It continued: “Ms SS was a vulnerable client at the time, whose case involved delicate and upsetting material. The respondent was an experienced solicitor [who] had used his position to get apparently affectionate responses from Ms SS [and] could and should have recognised that it was for him to stop the inappropriate exchanges, not for Ms SS to speak up and complain.”
Deciding that Mr Lee had beached the SRA Principles 4 (act in the best interests of clients) and 6 (maintain public trust), and Outcome O(1.1) (treat clients fairly), the tribunal said: “The public would expect a solicitor to maintain a professional distance from vulnerable clients, to avoid any risk of misunderstanding let alone any risk of exploitation.”
But it acknowledged there had been “no specific loss to be made good”, that “no dishonesty or criminal conduct” was involved, the misconduct was “not deliberate or calculated but rather arose from… misjudgement” and had taken place “over a short period, against a background where he believed that he had a good relationship with Ms SS”, and that Ms SS’s case had not been harmed.
Mr Lee had “shown genuine insight into his misconduct” and had been dismissed from his firm, so his career had been “substantially damaged”.
More generally, the tribunal said it accepted that text communications “were now a normal method of communication and that they were not as formal as emails or letters. However, solicitors needed to be aware that their duties of professionalism applied in informal communications just as much as when writing a letter. The solicitor would need to consider how the communication would be viewed by a third party, as well as by the recipient”.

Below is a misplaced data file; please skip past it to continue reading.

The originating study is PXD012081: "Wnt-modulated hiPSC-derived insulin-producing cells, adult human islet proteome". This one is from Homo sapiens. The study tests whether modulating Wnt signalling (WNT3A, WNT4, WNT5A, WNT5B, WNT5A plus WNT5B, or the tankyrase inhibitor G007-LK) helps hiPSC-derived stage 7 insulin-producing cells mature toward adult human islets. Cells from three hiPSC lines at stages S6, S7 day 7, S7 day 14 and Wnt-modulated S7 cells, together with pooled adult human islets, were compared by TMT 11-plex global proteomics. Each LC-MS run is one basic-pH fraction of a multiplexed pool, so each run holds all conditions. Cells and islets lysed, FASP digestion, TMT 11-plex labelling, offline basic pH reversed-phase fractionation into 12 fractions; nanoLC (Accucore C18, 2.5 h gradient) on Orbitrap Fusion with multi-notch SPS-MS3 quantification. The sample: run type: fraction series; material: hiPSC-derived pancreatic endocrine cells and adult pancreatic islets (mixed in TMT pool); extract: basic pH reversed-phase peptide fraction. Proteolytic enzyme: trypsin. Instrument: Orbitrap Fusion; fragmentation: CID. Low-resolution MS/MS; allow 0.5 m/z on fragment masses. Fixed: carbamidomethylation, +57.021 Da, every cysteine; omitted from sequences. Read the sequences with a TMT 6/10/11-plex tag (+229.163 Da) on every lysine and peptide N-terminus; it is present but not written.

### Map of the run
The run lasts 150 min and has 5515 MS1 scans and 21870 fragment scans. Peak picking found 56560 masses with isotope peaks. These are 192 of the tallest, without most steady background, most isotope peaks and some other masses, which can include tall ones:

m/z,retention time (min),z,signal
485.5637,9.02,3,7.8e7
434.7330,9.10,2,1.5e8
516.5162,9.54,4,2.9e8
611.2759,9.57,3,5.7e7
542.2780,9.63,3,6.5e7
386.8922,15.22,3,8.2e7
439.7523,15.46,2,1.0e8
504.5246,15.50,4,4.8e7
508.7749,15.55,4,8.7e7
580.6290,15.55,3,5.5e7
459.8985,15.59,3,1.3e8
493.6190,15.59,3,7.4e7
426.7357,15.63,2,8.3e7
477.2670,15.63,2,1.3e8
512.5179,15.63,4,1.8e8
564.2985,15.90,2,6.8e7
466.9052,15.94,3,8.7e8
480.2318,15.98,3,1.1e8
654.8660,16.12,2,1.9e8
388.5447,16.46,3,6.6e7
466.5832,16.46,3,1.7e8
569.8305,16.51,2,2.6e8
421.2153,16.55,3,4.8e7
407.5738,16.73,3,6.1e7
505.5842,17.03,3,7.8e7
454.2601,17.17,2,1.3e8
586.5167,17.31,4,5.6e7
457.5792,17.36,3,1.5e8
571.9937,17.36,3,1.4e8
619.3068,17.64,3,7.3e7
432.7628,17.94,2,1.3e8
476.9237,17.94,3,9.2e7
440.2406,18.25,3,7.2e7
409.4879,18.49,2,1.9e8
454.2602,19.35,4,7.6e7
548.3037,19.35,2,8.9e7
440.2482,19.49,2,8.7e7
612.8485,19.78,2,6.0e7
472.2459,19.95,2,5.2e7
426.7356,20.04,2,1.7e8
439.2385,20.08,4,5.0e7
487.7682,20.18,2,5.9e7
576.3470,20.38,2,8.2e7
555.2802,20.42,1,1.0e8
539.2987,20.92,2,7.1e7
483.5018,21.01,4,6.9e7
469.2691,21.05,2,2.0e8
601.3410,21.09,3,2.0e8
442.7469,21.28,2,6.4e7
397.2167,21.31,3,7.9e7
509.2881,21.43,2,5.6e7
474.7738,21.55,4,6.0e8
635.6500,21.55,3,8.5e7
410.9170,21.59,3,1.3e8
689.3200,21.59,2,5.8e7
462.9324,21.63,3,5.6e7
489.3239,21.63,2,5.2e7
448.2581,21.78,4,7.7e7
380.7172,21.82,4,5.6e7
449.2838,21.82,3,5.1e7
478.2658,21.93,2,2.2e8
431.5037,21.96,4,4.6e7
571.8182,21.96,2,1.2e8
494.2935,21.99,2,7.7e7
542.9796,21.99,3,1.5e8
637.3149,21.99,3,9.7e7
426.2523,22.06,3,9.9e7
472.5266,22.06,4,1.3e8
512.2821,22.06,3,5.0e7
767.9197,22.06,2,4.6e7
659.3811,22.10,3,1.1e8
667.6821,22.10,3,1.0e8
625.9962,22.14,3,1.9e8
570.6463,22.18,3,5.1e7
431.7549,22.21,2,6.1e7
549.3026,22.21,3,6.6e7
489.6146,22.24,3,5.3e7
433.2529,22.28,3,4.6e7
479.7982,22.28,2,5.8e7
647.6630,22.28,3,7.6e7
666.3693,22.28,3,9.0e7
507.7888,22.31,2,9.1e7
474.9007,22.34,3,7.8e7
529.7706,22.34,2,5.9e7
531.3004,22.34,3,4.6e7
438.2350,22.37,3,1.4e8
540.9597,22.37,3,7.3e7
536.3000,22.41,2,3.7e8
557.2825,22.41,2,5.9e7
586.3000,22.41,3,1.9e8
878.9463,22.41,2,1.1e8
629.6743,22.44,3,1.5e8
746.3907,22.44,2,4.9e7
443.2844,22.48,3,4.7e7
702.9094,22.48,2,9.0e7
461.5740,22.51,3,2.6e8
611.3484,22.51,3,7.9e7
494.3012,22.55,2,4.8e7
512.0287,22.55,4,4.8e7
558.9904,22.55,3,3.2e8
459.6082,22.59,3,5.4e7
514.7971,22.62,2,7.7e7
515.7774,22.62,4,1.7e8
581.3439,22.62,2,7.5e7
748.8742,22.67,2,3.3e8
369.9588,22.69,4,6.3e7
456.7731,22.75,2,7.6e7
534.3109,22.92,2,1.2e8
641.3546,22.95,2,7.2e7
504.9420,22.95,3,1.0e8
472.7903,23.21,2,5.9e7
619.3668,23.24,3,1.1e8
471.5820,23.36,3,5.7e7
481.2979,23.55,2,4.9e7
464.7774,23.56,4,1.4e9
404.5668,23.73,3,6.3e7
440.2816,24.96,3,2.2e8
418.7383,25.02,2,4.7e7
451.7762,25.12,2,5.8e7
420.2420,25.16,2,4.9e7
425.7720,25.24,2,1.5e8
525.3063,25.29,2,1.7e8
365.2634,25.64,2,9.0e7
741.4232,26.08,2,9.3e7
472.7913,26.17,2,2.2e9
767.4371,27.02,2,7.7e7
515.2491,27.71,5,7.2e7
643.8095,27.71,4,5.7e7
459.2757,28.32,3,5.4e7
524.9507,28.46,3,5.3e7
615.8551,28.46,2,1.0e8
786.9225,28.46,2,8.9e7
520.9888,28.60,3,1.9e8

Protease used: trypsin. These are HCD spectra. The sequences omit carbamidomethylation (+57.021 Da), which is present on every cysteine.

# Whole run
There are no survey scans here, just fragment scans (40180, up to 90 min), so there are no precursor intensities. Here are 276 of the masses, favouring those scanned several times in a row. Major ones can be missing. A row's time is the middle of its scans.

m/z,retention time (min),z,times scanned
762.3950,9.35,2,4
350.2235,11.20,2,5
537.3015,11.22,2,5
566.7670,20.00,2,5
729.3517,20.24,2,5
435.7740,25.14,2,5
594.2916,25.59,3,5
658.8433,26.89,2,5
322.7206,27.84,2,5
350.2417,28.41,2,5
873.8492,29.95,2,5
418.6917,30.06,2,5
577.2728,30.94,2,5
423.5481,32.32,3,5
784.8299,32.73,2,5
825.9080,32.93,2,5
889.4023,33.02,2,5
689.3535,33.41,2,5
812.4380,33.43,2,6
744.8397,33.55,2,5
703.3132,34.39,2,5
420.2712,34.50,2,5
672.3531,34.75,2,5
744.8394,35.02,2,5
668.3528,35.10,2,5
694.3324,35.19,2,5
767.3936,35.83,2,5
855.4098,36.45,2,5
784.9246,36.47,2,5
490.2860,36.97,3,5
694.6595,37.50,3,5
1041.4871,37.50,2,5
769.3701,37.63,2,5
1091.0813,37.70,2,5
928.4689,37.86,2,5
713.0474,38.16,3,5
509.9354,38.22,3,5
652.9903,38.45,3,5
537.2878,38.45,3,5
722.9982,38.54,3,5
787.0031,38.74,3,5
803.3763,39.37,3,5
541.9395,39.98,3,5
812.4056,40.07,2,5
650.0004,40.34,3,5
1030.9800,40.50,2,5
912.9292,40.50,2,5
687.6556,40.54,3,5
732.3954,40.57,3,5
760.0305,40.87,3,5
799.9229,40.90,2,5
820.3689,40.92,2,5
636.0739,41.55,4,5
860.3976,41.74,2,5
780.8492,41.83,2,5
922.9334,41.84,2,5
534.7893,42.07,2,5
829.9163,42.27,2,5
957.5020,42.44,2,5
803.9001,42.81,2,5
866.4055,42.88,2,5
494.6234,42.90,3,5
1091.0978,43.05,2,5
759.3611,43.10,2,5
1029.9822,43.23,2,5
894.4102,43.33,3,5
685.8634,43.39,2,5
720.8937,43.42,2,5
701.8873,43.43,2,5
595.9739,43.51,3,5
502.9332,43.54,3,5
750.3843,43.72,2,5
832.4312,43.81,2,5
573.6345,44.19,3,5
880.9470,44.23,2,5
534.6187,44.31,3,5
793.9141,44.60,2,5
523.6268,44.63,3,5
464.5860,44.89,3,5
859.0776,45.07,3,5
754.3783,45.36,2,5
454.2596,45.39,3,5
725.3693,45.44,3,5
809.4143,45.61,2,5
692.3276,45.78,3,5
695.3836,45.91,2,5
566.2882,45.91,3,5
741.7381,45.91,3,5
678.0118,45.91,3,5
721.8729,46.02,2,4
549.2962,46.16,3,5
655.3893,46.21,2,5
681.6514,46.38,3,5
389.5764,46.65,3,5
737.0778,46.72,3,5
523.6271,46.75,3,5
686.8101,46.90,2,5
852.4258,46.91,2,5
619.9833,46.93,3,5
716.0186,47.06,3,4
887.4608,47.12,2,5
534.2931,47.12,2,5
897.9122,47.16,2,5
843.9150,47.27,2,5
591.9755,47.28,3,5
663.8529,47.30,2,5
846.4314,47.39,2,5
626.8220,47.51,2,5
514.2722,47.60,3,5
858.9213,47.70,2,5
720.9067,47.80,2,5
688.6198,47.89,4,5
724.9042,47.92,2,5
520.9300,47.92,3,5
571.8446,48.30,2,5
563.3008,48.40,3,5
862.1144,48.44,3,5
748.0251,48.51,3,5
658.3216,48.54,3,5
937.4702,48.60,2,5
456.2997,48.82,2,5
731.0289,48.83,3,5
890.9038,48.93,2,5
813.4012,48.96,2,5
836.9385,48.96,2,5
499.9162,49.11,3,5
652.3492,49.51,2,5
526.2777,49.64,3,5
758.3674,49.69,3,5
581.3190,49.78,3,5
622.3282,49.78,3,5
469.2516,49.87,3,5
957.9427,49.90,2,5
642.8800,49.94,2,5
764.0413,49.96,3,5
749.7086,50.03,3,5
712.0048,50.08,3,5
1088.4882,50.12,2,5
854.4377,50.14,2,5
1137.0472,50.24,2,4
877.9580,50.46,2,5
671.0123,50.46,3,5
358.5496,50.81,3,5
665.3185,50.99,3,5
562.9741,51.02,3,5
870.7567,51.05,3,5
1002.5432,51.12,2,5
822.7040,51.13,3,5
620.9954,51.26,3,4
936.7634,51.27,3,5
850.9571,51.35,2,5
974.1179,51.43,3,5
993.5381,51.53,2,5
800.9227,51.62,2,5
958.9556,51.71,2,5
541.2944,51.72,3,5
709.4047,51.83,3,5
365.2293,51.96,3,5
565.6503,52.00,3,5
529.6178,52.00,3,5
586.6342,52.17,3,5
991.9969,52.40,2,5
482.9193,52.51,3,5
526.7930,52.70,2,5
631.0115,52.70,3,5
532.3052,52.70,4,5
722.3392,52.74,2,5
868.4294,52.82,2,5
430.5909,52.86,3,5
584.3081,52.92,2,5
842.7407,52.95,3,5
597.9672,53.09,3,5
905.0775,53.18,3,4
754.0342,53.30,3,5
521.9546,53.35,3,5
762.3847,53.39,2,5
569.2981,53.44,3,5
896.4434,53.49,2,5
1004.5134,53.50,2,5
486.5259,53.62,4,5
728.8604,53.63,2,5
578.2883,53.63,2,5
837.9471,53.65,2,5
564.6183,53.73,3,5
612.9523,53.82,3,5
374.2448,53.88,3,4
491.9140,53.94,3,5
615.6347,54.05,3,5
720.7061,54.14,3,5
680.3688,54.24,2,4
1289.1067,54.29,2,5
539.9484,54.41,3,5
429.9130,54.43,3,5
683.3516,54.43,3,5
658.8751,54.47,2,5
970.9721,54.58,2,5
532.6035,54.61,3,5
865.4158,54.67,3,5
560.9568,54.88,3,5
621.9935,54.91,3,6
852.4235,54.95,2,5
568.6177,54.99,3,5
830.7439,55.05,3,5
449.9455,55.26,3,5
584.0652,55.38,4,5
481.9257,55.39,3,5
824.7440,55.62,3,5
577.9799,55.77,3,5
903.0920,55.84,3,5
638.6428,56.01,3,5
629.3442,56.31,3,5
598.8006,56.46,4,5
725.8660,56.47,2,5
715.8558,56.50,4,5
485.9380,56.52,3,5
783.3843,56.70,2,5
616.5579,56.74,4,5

It added: “This case demonstrated the need for solicitors to avoid any dealings with clients which were or could be viewed as inappropriate. Solicitors ought generally to avoid the use of bad language unless it was clearly necessary. Whilst good communication with clients might well include avoiding formal language, there was no need to adopt the sort of crude language used in this case.
“Solicitors should also beware of patronising clients by suggesting there was any need to ‘go down’ to their level. Whilst many clients might benefit from being treated in a friendly and informal way others, including victims of domestic violence, might benefit more from being treated respectfully.”
Fining Mr Lee £5,000, the tribunal recorded that “the respondent’s culpability and the risk of harm caused by his misconduct, coupled with the fact that two breaches of the Principles had been proved, meant that a greater sanction than a reprimand was required. There was, however, no need to interfere with the respondent’s ability to practise in order either to protect the public or the reputation of the profession”.
The SRA submitted costs totalling over £47,000. However, the tribunal was highly critical of the failure of the SRA to take “proper and full” witness statements in the case and said the prosecution had been “poorly brought”. Statements it relied upon “lacked any narrative coherence or detail”.
In order to “signal its disapproval of the way this case had been prosecuted”, the tribunal reduced the costs payable by Mr Lee by 50%. It had already decided he was liable for one quarter of the overall reasonable costs because three out of four allegations had been dismissed.